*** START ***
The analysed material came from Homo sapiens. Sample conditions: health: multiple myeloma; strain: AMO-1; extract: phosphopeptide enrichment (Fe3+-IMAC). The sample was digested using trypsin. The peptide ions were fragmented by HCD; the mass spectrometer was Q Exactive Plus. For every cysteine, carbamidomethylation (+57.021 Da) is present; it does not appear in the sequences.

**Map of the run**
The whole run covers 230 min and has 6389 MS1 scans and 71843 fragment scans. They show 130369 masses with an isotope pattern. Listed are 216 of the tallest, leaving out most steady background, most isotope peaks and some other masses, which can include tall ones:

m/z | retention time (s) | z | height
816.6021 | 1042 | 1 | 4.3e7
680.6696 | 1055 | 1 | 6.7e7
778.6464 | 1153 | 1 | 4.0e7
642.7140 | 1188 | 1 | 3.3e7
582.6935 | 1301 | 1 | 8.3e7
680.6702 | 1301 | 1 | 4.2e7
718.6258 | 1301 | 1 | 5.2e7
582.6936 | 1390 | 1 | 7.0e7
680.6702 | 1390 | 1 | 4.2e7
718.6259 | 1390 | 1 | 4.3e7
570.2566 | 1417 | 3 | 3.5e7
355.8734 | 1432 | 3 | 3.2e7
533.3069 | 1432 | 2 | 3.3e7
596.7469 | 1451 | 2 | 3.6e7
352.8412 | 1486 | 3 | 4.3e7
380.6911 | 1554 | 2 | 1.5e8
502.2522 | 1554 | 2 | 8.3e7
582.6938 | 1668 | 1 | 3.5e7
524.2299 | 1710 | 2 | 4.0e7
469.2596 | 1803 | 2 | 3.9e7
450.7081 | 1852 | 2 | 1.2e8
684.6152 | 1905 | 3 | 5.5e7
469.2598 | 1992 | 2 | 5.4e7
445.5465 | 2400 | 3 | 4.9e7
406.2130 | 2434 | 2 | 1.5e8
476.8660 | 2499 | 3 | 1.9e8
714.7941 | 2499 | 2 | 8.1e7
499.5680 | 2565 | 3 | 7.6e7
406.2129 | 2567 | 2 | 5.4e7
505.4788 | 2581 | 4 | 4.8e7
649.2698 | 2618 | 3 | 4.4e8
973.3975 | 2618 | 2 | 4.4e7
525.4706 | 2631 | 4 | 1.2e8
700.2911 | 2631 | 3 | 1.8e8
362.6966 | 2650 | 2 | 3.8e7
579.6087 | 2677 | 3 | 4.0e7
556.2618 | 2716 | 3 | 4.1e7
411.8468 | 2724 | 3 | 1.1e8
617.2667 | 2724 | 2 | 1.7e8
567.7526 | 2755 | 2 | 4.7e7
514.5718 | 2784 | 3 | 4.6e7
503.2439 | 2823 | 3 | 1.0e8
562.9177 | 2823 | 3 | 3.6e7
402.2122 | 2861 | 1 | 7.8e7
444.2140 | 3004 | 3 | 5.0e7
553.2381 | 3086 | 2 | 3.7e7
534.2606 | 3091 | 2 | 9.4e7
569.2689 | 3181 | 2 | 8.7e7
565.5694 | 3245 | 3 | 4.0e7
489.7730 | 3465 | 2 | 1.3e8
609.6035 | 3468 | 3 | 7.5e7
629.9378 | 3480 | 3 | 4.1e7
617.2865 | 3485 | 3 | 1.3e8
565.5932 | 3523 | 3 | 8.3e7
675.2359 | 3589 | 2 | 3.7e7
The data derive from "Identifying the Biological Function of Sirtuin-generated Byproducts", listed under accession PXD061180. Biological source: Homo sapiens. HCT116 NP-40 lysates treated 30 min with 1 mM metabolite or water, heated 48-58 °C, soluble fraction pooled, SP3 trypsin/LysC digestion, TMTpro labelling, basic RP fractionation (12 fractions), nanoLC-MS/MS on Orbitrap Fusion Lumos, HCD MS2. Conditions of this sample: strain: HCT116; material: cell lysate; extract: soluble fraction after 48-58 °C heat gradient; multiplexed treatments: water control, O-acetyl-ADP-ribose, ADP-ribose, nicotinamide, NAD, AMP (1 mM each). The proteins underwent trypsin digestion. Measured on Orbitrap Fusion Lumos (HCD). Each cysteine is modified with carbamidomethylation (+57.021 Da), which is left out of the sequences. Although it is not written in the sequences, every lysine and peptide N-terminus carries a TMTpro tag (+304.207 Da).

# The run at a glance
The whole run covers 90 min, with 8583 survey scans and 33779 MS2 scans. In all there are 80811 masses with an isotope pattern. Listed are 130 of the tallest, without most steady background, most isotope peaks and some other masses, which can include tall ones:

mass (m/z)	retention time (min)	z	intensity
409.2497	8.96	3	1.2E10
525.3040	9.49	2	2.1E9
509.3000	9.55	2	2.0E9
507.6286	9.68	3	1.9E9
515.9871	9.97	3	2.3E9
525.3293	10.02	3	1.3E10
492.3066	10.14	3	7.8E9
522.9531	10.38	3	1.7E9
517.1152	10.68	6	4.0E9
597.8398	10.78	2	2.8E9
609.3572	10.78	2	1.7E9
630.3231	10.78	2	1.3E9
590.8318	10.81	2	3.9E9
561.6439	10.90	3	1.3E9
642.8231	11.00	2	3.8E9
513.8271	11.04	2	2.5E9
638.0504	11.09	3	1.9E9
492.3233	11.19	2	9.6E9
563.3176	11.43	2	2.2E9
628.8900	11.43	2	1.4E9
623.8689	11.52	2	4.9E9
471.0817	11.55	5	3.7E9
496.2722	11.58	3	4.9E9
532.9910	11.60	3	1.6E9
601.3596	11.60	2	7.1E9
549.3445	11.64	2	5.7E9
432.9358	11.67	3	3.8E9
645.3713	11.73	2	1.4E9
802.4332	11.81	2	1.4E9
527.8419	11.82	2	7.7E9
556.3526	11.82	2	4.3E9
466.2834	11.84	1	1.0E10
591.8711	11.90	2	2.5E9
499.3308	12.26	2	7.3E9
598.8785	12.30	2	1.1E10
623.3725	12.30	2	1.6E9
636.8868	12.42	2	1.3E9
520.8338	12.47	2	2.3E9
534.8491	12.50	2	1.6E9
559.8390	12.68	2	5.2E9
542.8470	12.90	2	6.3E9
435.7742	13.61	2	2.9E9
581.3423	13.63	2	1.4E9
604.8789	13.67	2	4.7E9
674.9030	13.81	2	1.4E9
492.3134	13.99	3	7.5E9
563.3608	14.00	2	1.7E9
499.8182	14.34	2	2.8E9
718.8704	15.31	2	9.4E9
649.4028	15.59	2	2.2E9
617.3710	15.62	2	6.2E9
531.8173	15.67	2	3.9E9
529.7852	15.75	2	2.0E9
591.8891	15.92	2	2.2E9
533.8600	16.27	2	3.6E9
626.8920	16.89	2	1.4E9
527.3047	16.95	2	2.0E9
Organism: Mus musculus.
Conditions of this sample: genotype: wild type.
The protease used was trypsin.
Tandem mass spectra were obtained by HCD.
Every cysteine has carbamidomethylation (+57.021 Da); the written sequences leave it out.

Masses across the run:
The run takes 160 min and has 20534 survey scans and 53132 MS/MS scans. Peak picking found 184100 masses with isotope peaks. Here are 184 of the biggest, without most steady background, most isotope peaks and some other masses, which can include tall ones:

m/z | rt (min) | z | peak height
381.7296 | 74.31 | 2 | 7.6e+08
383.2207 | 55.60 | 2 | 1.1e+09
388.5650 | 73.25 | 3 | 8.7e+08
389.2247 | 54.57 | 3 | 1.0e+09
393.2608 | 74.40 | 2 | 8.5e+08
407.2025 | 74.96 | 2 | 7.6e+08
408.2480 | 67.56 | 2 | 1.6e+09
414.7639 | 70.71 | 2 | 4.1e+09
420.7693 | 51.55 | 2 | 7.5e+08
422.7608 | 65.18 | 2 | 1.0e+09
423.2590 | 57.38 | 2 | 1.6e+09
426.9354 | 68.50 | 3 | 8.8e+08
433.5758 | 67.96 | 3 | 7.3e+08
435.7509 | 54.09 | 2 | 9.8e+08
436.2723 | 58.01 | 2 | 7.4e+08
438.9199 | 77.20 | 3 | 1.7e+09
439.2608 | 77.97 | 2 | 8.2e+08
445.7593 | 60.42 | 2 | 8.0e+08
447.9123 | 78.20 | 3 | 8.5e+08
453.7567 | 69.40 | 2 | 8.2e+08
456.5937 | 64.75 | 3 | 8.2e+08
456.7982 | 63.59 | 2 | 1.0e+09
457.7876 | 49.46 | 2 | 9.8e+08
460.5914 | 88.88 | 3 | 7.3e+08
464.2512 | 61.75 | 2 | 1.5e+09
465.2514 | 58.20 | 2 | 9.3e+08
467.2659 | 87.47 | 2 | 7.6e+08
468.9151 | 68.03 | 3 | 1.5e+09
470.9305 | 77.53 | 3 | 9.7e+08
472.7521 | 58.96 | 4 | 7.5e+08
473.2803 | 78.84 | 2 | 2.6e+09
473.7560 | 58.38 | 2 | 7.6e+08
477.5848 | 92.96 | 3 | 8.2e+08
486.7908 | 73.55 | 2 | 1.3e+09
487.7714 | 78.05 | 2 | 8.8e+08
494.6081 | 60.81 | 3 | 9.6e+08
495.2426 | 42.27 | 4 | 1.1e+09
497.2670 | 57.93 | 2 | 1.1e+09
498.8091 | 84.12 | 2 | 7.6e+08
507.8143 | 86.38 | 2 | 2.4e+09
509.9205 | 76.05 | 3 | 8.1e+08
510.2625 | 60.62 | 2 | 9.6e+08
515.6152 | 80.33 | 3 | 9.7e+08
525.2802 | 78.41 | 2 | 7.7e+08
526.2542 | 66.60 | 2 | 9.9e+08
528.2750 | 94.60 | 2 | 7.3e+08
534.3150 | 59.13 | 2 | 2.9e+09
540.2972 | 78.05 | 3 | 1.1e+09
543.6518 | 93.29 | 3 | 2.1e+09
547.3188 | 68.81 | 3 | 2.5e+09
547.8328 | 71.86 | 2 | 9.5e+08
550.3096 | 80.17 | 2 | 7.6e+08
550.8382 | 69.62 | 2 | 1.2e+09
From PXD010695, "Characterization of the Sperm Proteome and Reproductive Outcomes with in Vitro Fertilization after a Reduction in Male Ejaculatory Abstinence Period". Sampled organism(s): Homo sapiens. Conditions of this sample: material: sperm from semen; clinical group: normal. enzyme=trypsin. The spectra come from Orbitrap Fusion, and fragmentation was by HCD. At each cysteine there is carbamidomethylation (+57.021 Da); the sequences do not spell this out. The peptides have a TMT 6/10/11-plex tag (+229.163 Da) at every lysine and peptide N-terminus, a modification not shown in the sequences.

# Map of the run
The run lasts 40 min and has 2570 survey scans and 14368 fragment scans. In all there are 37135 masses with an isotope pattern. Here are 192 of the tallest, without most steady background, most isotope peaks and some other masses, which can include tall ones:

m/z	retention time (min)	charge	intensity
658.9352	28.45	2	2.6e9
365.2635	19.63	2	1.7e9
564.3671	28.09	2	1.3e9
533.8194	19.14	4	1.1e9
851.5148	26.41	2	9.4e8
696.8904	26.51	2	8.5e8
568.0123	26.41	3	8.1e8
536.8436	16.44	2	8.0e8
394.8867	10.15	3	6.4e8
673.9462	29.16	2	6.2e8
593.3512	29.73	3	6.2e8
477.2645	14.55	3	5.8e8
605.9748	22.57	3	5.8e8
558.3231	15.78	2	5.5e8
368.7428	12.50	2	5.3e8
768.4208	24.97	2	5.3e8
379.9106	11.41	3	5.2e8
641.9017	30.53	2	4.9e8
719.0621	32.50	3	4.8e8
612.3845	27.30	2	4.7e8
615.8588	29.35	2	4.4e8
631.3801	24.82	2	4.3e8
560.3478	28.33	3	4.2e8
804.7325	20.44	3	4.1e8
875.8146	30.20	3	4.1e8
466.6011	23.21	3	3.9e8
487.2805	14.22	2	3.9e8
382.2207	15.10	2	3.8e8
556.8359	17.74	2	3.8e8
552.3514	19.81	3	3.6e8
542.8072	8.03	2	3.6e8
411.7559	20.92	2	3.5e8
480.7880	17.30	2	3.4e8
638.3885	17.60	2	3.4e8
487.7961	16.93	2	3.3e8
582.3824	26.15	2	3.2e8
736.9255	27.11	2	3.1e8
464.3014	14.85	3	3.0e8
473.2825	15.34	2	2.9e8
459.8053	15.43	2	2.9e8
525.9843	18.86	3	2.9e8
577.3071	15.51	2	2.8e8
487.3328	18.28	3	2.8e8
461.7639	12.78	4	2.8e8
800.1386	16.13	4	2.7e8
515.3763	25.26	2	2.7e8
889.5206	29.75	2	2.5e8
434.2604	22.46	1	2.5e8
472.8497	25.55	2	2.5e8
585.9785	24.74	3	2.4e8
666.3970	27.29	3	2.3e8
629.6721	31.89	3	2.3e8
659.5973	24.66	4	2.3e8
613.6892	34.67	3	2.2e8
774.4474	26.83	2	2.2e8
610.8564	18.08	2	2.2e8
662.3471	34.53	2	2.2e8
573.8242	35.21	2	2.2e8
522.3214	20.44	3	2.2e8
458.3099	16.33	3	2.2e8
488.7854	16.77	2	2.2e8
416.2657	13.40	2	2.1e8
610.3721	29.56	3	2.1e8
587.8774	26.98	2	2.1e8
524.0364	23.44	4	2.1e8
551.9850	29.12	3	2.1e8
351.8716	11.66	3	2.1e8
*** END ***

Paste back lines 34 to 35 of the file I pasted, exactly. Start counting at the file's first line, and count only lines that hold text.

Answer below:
505.4788 | 2581 | 4 | 4.8e7
649.2698 | 2618 | 3 | 4.4e8